Your body’s covered from head to toe in skin cells, but not all of those skin cells are alive. Unfortunately, when skin cells die, they don’t leave on their own. Instead, they sit on top of living skin cells.
When dead skin cells rest on alive ones, they create a whole host of problems, including clogged pores – which increase your chance of developing blackheads and spots.
In this article, we’ll explain how to get rid of dead skin on your face. Not only that, but we’ll advise how you can prevent dead skin before it causes any issues.
What causes dead skin?
Old skin dying is a normal part of the regeneration cycle. Once skin cells reach around 30 days old, they die, and a new skin cell replaces them.
How to get rid of dead skin
Exfoliation is the best way to remove the dead skin cells and reveal the fresh, bright new skin below.
There are different ways you can exfoliate, which we’ll discuss in a moment, but no matter which way you choose, follow these steps to get the best results:
- Use an exfoliator that’s been specifically formulated for the face
- Wash the face before exfoliating
- Don’t apply exfoliator around your eyes or lips
These common exfoliators are the best ways to remove dead skin at home:
- Exfoliating face cloth. Apply your regular cleanser and remove it with an exfoliating face cloth (muslin works particularly well) to remove dead skin cells as you cleanse.
- Facial scrubs. Face scrubs are perhaps the most popular way of exfoliating at home. However, take more care with scrubs that contain harder particles such as nuts as these can be harsh on the skin. Choose face scrubs which have sugar or salt as the main ingredients, as they’re gentle on the skin, thanks to how those minerals dissolve.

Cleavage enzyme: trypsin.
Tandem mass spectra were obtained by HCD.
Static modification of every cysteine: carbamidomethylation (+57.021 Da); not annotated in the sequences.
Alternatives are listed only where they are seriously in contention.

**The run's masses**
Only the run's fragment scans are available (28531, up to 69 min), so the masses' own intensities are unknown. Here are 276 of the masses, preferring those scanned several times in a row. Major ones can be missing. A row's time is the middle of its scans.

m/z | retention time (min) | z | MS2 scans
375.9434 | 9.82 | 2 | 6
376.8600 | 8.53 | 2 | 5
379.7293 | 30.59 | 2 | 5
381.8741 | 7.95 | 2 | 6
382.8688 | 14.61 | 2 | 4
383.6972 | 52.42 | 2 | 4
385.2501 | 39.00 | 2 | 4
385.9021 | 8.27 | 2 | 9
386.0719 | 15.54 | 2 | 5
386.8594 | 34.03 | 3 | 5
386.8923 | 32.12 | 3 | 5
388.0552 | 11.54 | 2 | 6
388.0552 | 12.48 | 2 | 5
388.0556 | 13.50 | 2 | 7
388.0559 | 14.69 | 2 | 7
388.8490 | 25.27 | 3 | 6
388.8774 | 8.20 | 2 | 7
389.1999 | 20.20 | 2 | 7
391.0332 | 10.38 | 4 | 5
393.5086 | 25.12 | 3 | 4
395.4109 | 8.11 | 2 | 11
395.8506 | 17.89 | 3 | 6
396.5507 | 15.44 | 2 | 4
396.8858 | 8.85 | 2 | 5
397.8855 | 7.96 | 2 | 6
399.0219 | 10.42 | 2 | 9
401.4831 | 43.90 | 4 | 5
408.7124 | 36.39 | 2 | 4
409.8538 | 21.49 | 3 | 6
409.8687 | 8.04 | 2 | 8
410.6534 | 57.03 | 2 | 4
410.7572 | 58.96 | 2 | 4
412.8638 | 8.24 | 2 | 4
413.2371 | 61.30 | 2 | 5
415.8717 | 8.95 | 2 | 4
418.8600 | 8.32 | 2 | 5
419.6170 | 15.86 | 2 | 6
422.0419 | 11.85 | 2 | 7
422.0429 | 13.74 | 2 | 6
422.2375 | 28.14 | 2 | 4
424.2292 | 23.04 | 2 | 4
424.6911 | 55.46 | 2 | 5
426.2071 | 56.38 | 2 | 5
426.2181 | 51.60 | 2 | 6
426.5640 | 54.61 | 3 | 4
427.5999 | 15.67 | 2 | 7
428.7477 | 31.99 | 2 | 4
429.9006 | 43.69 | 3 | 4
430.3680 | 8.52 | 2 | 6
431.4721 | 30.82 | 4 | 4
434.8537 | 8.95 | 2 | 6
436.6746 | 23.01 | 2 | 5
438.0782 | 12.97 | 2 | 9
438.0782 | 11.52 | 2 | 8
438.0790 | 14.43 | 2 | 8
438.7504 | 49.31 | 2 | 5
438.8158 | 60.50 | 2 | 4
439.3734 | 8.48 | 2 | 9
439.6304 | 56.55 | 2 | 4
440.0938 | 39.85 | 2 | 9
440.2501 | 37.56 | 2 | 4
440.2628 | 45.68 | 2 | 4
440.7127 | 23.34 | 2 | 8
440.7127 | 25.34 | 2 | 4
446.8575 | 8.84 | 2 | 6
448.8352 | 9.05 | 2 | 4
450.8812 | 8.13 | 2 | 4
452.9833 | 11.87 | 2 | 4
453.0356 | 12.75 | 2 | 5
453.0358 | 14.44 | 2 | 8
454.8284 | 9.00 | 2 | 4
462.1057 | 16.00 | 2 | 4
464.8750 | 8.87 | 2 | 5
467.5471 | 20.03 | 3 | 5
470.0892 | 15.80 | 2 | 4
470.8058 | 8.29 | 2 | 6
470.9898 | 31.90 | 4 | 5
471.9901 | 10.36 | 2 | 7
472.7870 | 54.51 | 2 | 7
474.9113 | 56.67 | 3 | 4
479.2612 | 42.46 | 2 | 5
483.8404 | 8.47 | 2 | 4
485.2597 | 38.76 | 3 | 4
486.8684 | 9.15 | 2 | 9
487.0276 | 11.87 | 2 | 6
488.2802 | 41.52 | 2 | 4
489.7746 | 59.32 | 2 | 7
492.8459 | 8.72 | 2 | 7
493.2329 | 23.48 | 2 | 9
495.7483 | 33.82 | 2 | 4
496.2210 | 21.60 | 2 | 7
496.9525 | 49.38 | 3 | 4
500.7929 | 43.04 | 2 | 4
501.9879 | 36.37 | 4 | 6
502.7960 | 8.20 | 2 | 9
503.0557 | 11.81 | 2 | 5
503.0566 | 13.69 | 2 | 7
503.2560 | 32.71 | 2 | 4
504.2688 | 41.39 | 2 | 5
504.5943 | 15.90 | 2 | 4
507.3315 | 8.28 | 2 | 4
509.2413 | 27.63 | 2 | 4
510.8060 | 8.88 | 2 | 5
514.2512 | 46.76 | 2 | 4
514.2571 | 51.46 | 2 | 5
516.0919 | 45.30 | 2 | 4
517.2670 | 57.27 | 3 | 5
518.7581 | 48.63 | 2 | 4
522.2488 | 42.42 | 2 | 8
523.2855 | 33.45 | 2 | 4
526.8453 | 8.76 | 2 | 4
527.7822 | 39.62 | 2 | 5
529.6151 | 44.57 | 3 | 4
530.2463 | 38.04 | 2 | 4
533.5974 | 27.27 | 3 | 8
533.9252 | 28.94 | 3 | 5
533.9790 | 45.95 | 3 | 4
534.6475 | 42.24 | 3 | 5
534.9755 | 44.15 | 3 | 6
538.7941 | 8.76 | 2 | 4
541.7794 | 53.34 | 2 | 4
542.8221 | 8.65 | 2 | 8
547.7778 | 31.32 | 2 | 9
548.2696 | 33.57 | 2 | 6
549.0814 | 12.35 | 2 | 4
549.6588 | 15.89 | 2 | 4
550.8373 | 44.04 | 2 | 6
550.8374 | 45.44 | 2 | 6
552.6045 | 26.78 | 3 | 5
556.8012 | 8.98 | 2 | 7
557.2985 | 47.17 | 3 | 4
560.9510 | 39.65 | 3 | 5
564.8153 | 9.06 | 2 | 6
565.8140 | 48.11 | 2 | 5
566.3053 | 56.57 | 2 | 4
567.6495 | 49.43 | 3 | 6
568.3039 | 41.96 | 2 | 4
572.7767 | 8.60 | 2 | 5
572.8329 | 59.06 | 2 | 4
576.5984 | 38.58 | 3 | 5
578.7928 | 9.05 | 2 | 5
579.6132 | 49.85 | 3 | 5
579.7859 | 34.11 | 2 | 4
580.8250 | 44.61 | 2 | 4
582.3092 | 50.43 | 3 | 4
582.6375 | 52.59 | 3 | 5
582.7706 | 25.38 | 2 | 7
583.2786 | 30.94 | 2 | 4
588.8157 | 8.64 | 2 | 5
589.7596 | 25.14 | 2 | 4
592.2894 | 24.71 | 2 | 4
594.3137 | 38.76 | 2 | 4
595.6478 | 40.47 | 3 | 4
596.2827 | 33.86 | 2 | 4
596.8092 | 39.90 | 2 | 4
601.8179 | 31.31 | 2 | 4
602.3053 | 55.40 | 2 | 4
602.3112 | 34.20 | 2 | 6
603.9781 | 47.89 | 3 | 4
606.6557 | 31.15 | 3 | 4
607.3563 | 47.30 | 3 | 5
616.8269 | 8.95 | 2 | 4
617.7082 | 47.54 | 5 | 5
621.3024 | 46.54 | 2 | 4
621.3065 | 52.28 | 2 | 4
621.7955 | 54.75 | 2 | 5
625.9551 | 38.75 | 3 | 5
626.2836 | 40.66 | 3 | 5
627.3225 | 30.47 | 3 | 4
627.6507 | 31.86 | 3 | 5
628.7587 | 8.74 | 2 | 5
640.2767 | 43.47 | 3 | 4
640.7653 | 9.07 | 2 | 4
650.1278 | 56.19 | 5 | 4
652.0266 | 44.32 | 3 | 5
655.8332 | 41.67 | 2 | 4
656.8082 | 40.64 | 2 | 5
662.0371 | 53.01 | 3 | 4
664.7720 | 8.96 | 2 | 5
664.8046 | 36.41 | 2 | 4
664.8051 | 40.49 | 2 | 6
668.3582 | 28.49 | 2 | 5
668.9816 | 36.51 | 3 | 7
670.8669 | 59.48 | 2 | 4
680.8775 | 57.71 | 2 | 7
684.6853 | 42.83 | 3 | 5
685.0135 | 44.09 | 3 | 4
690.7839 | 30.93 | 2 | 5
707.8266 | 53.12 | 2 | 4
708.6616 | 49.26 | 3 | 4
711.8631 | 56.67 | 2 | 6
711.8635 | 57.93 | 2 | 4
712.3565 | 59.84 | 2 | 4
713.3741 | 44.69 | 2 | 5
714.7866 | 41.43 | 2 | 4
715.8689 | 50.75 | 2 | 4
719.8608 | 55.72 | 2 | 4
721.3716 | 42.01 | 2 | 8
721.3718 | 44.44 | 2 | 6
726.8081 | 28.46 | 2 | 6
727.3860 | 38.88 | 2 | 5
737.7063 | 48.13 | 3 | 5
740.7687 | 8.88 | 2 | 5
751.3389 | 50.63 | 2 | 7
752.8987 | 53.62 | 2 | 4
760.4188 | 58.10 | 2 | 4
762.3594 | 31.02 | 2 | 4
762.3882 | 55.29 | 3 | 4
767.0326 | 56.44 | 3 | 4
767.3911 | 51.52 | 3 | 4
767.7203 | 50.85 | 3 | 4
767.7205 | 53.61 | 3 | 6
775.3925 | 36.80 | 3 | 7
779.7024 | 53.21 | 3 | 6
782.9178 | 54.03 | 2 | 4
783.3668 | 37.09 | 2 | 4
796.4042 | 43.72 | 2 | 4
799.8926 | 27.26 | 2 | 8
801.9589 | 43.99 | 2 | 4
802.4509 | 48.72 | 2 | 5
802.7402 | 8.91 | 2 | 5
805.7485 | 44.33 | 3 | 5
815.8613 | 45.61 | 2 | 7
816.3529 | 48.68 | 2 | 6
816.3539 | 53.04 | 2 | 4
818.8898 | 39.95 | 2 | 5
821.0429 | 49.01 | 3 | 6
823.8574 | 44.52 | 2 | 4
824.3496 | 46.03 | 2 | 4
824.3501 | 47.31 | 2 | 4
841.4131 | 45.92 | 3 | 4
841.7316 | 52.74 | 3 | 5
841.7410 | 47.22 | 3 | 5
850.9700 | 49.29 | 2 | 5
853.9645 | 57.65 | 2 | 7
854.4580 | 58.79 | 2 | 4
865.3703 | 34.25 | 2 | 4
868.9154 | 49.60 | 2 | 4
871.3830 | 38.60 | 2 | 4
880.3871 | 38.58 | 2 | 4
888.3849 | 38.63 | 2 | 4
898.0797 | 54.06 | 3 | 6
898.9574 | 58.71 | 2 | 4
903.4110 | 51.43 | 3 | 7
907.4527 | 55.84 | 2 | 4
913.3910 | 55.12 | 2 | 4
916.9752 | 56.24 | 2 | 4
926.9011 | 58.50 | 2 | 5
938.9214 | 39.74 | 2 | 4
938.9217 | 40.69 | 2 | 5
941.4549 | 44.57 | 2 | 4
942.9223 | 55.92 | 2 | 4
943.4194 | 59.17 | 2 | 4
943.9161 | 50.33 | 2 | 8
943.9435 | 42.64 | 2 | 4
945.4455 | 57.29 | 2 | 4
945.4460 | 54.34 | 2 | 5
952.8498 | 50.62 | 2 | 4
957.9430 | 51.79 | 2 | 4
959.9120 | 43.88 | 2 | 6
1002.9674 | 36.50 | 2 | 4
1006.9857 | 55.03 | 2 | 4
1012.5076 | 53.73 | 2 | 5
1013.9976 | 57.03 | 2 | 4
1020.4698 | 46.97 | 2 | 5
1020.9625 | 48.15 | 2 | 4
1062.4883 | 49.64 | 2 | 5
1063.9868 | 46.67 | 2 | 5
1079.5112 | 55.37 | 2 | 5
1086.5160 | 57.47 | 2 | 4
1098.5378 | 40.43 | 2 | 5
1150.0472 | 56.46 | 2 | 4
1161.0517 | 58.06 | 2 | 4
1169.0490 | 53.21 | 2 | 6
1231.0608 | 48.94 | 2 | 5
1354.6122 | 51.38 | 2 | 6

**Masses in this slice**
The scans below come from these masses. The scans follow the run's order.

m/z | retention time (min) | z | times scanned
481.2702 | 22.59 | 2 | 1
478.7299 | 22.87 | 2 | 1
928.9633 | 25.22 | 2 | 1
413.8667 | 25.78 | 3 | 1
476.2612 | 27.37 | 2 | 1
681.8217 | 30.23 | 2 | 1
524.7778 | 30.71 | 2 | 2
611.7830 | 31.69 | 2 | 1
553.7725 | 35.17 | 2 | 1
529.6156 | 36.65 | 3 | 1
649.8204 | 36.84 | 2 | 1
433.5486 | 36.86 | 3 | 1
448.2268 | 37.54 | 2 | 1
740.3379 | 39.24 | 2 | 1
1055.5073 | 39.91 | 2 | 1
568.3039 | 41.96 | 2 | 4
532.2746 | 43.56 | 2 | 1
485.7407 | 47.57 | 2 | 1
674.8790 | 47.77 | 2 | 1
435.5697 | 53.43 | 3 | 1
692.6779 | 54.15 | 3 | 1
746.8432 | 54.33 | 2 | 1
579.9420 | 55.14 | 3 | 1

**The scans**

- AHAs. Alpha Hydroxy Acids are an exfoliating ingredient used in many exfoliating toners. AHAs dissolve the dead skin on top of the face, revealing new cells underneath. However, AHAs must be used in conjunction with SPFs as they increase your sensitivity to UVA rays.
- BHAs. Beta Hydroxy Acids are a powerful natural exfoliating ingredient. BHAs penetrate pores for deep exfoliation and are best for sensitive skin types. As they don’t increase your propensity toward sun damage, they don’t need to be used with SPFs.
- Retinol. Retinol is a potent chemical exfoliant that’s used to manage skin ageing and is best suited to women over 30. Because retinol is a powerful active chemical, you’re always advised to use another chemical exfoliant first, to improve your skin’s tolerance. Always do a patch test at least 48 hours before using retinol for the first time. You must apply daily SPF whilst using retinol.
How to prevent dead skin
Prevent dead skin from developing on the face by exfoliating at least twice a week. Chemical exfoliants are the least damaging to the dermis, but if your skin’s sensitive, use a BHA toner to reduce your risk of sun damage.
Last Updated: 10th December 2020
Expertly reviewed by:
Reviewer: Manisha Taggar
Manisha started her career at a Cosmetics distributor as a Regulatory Technologist followed by a Regulatory Affairs Officer, ensuring the regulatory compliance of cosmetic products from colour cosmetics to skincare. After 3 and half years in this role, Manisha joined Holland & Barrett as a Senior Regulatory Affairs Associate in 2019. Manisha specialises in Cosmetic products, both own-label and branded lines, ensuring that these products and all relating marketing material comply to the EU Cosmetics Regulation.